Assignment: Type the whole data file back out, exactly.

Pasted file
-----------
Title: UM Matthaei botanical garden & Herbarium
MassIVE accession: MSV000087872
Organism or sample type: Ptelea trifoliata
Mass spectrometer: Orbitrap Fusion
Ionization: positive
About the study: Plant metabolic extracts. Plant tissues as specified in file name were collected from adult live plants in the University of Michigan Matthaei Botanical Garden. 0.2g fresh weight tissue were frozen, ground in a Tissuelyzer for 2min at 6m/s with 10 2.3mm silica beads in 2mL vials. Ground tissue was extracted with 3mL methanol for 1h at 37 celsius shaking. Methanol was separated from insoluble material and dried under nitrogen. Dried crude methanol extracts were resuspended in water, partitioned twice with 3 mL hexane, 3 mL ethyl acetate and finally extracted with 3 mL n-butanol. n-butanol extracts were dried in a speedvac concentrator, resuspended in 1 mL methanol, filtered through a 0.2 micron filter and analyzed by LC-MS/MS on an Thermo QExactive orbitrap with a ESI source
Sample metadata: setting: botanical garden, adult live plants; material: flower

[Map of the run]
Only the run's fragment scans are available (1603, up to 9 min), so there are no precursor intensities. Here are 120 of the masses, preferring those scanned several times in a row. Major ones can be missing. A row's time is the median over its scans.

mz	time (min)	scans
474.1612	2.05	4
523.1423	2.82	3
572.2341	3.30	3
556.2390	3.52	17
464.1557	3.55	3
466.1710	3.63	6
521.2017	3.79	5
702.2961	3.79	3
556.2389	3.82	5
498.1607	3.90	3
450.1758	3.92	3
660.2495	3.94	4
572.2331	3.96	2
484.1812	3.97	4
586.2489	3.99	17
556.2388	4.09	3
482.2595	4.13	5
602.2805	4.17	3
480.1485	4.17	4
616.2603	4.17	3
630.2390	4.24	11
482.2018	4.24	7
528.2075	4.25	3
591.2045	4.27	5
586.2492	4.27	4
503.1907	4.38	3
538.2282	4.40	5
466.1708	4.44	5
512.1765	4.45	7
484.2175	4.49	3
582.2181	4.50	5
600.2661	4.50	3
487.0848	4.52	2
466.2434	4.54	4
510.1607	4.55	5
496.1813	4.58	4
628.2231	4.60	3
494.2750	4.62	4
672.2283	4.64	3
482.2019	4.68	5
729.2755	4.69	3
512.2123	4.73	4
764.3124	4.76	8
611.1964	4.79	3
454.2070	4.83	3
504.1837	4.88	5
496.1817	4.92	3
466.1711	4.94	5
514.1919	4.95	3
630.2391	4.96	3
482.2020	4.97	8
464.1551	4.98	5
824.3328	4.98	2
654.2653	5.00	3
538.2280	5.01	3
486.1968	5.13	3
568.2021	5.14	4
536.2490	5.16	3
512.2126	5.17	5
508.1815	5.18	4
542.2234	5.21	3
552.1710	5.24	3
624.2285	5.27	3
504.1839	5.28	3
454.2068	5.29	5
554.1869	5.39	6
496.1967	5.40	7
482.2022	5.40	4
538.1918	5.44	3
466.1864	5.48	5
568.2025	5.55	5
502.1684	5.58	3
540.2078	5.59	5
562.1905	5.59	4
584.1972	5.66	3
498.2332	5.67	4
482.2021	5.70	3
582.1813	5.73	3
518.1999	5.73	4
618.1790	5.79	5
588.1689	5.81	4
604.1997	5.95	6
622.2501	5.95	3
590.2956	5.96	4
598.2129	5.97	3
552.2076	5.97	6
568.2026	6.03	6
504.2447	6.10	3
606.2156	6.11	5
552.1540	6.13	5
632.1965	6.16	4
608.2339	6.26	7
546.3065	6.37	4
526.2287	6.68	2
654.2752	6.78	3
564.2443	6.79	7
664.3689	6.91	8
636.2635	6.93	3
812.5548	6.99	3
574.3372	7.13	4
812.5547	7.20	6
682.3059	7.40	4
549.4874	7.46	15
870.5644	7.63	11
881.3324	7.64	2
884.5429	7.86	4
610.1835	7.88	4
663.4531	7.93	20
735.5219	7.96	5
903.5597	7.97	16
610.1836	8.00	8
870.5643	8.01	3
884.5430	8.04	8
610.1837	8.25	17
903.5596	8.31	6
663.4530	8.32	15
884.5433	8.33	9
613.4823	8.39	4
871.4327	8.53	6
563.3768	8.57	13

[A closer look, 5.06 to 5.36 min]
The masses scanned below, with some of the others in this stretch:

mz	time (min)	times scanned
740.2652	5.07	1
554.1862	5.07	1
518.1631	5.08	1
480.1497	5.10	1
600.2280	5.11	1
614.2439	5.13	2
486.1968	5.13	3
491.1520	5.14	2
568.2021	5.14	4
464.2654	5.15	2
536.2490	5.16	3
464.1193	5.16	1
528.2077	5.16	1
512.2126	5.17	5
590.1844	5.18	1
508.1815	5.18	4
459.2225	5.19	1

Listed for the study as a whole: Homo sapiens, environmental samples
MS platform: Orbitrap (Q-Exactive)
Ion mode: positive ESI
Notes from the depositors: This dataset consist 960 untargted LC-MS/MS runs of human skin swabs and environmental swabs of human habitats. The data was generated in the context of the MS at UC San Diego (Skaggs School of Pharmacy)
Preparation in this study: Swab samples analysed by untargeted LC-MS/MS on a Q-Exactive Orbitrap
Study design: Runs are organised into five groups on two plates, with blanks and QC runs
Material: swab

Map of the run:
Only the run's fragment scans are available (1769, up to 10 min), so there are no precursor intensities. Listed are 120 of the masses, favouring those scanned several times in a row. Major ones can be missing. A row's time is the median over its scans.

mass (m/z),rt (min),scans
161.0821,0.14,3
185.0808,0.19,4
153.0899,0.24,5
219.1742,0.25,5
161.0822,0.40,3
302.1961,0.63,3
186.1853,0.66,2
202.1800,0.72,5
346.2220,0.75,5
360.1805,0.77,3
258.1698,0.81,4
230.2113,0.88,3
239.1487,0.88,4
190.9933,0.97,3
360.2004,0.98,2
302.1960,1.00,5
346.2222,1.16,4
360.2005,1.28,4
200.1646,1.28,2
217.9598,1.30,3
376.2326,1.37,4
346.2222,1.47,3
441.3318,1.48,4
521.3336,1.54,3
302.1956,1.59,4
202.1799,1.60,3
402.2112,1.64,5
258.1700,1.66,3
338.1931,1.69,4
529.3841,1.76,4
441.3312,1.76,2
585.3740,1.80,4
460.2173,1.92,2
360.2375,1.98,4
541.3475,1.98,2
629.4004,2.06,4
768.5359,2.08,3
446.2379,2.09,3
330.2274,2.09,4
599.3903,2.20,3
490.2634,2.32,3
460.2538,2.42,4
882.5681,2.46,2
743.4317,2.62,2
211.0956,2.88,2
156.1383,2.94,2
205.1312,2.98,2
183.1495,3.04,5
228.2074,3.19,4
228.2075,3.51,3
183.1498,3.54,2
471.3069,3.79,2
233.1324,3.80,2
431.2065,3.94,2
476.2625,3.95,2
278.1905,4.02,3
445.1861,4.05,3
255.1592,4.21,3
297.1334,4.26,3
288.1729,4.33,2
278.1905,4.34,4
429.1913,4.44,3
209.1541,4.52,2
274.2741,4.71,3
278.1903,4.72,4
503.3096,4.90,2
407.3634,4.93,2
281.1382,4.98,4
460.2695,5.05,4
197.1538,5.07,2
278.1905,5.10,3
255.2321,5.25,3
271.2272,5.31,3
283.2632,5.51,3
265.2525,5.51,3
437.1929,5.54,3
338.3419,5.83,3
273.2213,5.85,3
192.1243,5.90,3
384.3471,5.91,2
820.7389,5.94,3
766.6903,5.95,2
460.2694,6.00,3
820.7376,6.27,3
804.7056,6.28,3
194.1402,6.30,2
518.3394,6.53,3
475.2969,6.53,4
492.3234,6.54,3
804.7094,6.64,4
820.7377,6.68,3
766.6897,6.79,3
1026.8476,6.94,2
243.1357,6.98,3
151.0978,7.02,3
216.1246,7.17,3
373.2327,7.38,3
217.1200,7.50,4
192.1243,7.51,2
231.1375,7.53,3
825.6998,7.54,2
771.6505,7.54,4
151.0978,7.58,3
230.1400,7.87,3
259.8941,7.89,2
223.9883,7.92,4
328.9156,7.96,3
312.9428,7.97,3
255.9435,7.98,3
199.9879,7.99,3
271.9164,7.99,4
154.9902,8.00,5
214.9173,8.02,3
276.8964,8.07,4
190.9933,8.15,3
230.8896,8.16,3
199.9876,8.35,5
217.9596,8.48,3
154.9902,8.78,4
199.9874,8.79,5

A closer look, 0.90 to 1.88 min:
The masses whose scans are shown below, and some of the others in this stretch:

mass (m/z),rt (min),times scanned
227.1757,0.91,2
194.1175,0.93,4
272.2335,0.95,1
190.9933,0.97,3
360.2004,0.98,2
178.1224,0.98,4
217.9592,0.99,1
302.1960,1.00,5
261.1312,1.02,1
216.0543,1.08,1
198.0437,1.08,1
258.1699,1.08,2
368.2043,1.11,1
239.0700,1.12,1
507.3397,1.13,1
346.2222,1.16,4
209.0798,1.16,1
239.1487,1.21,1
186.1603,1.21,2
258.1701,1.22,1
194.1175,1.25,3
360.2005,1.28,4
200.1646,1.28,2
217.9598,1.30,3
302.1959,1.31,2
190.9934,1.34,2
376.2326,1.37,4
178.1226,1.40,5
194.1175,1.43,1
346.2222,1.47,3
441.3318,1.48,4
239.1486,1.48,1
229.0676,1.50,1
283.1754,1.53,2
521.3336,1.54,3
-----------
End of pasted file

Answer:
Title: UM Matthaei botanical garden & Herbarium
MassIVE accession: MSV000087872
Organism or sample type: Ptelea trifoliata
Mass spectrometer: Orbitrap Fusion
Ionization: positive
About the study: Plant metabolic extracts. Plant tissues as specified in file name were collected from adult live plants in the University of Michigan Matthaei Botanical Garden. 0.2g fresh weight tissue were frozen, ground in a Tissuelyzer for 2min at 6m/s with 10 2.3mm silica beads in 2mL vials. Ground tissue was extracted with 3mL methanol for 1h at 37 celsius shaking. Methanol was separated from insoluble material and dried under nitrogen. Dried crude methanol extracts were resuspended in water, partitioned twice with 3 mL hexane, 3 mL ethyl acetate and finally extracted with 3 mL n-butanol. n-butanol extracts were dried in a speedvac concentrator, resuspended in 1 mL methanol, filtered through a 0.2 micron filter and analyzed by LC-MS/MS on an Thermo QExactive orbitrap with a ESI source
Sample metadata: setting: botanical garden, adult live plants; material: flower

[Map of the run]
Only the run's fragment scans are available (1603, up to 9 min), so there are no precursor intensities. Here are 120 of the masses, preferring those scanned several times in a row. Major ones can be missing. A row's time is the median over its scans.

mz	time (min)	scans
474.1612	2.05	4
523.1423	2.82	3
572.2341	3.30	3
556.2390	3.52	17
464.1557	3.55	3
466.1710	3.63	6
521.2017	3.79	5
702.2961	3.79	3
556.2389	3.82	5
498.1607	3.90	3
450.1758	3.92	3
660.2495	3.94	4
572.2331	3.96	2
484.1812	3.97	4
586.2489	3.99	17
556.2388	4.09	3
482.2595	4.13	5
602.2805	4.17	3
480.1485	4.17	4
616.2603	4.17	3
630.2390	4.24	11
482.2018	4.24	7
528.2075	4.25	3
591.2045	4.27	5
586.2492	4.27	4
503.1907	4.38	3
538.2282	4.40	5
466.1708	4.44	5
512.1765	4.45	7
484.2175	4.49	3
582.2181	4.50	5
600.2661	4.50	3
487.0848	4.52	2
466.2434	4.54	4
510.1607	4.55	5
496.1813	4.58	4
628.2231	4.60	3
494.2750	4.62	4
672.2283	4.64	3
482.2019	4.68	5
729.2755	4.69	3
512.2123	4.73	4
764.3124	4.76	8
611.1964	4.79	3
454.2070	4.83	3
504.1837	4.88	5
496.1817	4.92	3
466.1711	4.94	5
514.1919	4.95	3
630.2391	4.96	3
482.2020	4.97	8
464.1551	4.98	5
824.3328	4.98	2
654.2653	5.00	3
538.2280	5.01	3
486.1968	5.13	3
568.2021	5.14	4
536.2490	5.16	3
512.2126	5.17	5
508.1815	5.18	4
542.2234	5.21	3
552.1710	5.24	3
624.2285	5.27	3
504.1839	5.28	3
454.2068	5.29	5
554.1869	5.39	6
496.1967	5.40	7
482.2022	5.40	4
538.1918	5.44	3
466.1864	5.48	5
568.2025	5.55	5
502.1684	5.58	3
540.2078	5.59	5
562.1905	5.59	4
584.1972	5.66	3
498.2332	5.67	4
482.2021	5.70	3
582.1813	5.73	3
518.1999	5.73	4
618.1790	5.79	5
588.1689	5.81	4
604.1997	5.95	6
622.2501	5.95	3
590.2956	5.96	4
598.2129	5.97	3
552.2076	5.97	6
568.2026	6.03	6
504.2447	6.10	3
606.2156	6.11	5
552.1540	6.13	5
632.1965	6.16	4
608.2339	6.26	7
546.3065	6.37	4
526.2287	6.68	2
654.2752	6.78	3
564.2443	6.79	7
664.3689	6.91	8
636.2635	6.93	3
812.5548	6.99	3
574.3372	7.13	4
812.5547	7.20	6
682.3059	7.40	4
549.4874	7.46	15
870.5644	7.63	11
881.3324	7.64	2
884.5429	7.86	4
610.1835	7.88	4
663.4531	7.93	20
735.5219	7.96	5
903.5597	7.97	16
610.1836	8.00	8
870.5643	8.01	3
884.5430	8.04	8
610.1837	8.25	17
903.5596	8.31	6
663.4530	8.32	15
884.5433	8.33	9
613.4823	8.39	4
871.4327	8.53	6
563.3768	8.57	13

[A closer look, 5.06 to 5.36 min]
The masses scanned below, with some of the others in this stretch:

mz	time (min)	times scanned
740.2652	5.07	1
554.1862	5.07	1
518.1631	5.08	1
480.1497	5.10	1
600.2280	5.11	1
614.2439	5.13	2
486.1968	5.13	3
491.1520	5.14	2
568.2021	5.14	4
464.2654	5.15	2
536.2490	5.16	3
464.1193	5.16	1
528.2077	5.16	1
512.2126	5.17	5
590.1844	5.18	1
508.1815	5.18	4
459.2225	5.19	1

Listed for the study as a whole: Homo sapiens, environmental samples
MS platform: Orbitrap (Q-Exactive)
Ion mode: positive ESI
Notes from the depositors: This dataset consist 960 untargted LC-MS/MS runs of human skin swabs and environmental swabs of human habitats. The data was generated in the context of the MS at UC San Diego (Skaggs School of Pharmacy)
Preparation in this study: Swab samples analysed by untargeted LC-MS/MS on a Q-Exactive Orbitrap
Study design: Runs are organised into five groups on two plates, with blanks and QC runs
Material: swab

Map of the run:
Only the run's fragment scans are available (1769, up to 10 min), so there are no precursor intensities. Listed are 120 of the masses, favouring those scanned several times in a row. Major ones can be missing. A row's time is the median over its scans.

mass (m/z),rt (min),scans
161.0821,0.14,3
185.0808,0.19,4
153.0899,0.24,5
219.1742,0.25,5
161.0822,0.40,3
302.1961,0.63,3
186.1853,0.66,2
202.1800,0.72,5
346.2220,0.75,5
360.1805,0.77,3
258.1698,0.81,4
230.2113,0.88,3
239.1487,0.88,4
190.9933,0.97,3
360.2004,0.98,2
302.1960,1.00,5
346.2222,1.16,4
360.2005,1.28,4
200.1646,1.28,2
217.9598,1.30,3
376.2326,1.37,4
346.2222,1.47,3
441.3318,1.48,4
521.3336,1.54,3
302.1956,1.59,4
202.1799,1.60,3
402.2112,1.64,5
258.1700,1.66,3
338.1931,1.69,4
529.3841,1.76,4
441.3312,1.76,2
585.3740,1.80,4
460.2173,1.92,2
360.2375,1.98,4
541.3475,1.98,2
629.4004,2.06,4
768.5359,2.08,3
446.2379,2.09,3
330.2274,2.09,4
599.3903,2.20,3
490.2634,2.32,3
460.2538,2.42,4
882.5681,2.46,2
743.4317,2.62,2
211.0956,2.88,2
156.1383,2.94,2
205.1312,2.98,2
183.1495,3.04,5
228.2074,3.19,4
228.2075,3.51,3
183.1498,3.54,2
471.3069,3.79,2
233.1324,3.80,2
431.2065,3.94,2
476.2625,3.95,2
278.1905,4.02,3
445.1861,4.05,3
255.1592,4.21,3
297.1334,4.26,3
288.1729,4.33,2
278.1905,4.34,4
429.1913,4.44,3
209.1541,4.52,2
274.2741,4.71,3
278.1903,4.72,4
503.3096,4.90,2
407.3634,4.93,2
281.1382,4.98,4
460.2695,5.05,4
197.1538,5.07,2
278.1905,5.10,3
255.2321,5.25,3
271.2272,5.31,3
283.2632,5.51,3
265.2525,5.51,3
437.1929,5.54,3
338.3419,5.83,3
273.2213,5.85,3
192.1243,5.90,3
384.3471,5.91,2
820.7389,5.94,3
766.6903,5.95,2
460.2694,6.00,3
820.7376,6.27,3
804.7056,6.28,3
194.1402,6.30,2
518.3394,6.53,3
475.2969,6.53,4
492.3234,6.54,3
804.7094,6.64,4
820.7377,6.68,3
766.6897,6.79,3
1026.8476,6.94,2
243.1357,6.98,3
151.0978,7.02,3
216.1246,7.17,3
373.2327,7.38,3
217.1200,7.50,4
192.1243,7.51,2
231.1375,7.53,3
825.6998,7.54,2
771.6505,7.54,4
151.0978,7.58,3
230.1400,7.87,3
259.8941,7.89,2
223.9883,7.92,4
328.9156,7.96,3
312.9428,7.97,3
255.9435,7.98,3
199.9879,7.99,3
271.9164,7.99,4
154.9902,8.00,5
214.9173,8.02,3
276.8964,8.07,4
190.9933,8.15,3
230.8896,8.16,3
199.9876,8.35,5
217.9596,8.48,3
154.9902,8.78,4
199.9874,8.79,5

A closer look, 0.90 to 1.88 min:
The masses whose scans are shown below, and some of the others in this stretch:

mass (m/z),rt (min),times scanned
227.1757,0.91,2
194.1175,0.93,4
272.2335,0.95,1
190.9933,0.97,3
360.2004,0.98,2
178.1224,0.98,4
217.9592,0.99,1
302.1960,1.00,5
261.1312,1.02,1
216.0543,1.08,1
198.0437,1.08,1
258.1699,1.08,2
368.2043,1.11,1
239.0700,1.12,1
507.3397,1.13,1
346.2222,1.16,4
209.0798,1.16,1
239.1487,1.21,1
186.1603,1.21,2
258.1701,1.22,1
194.1175,1.25,3
360.2005,1.28,4
200.1646,1.28,2
217.9598,1.30,3
302.1959,1.31,2
190.9934,1.34,2
376.2326,1.37,4
178.1226,1.40,5
194.1175,1.43,1
346.2222,1.47,3
441.3318,1.48,4
239.1486,1.48,1
229.0676,1.50,1
283.1754,1.53,2
521.3336,1.54,3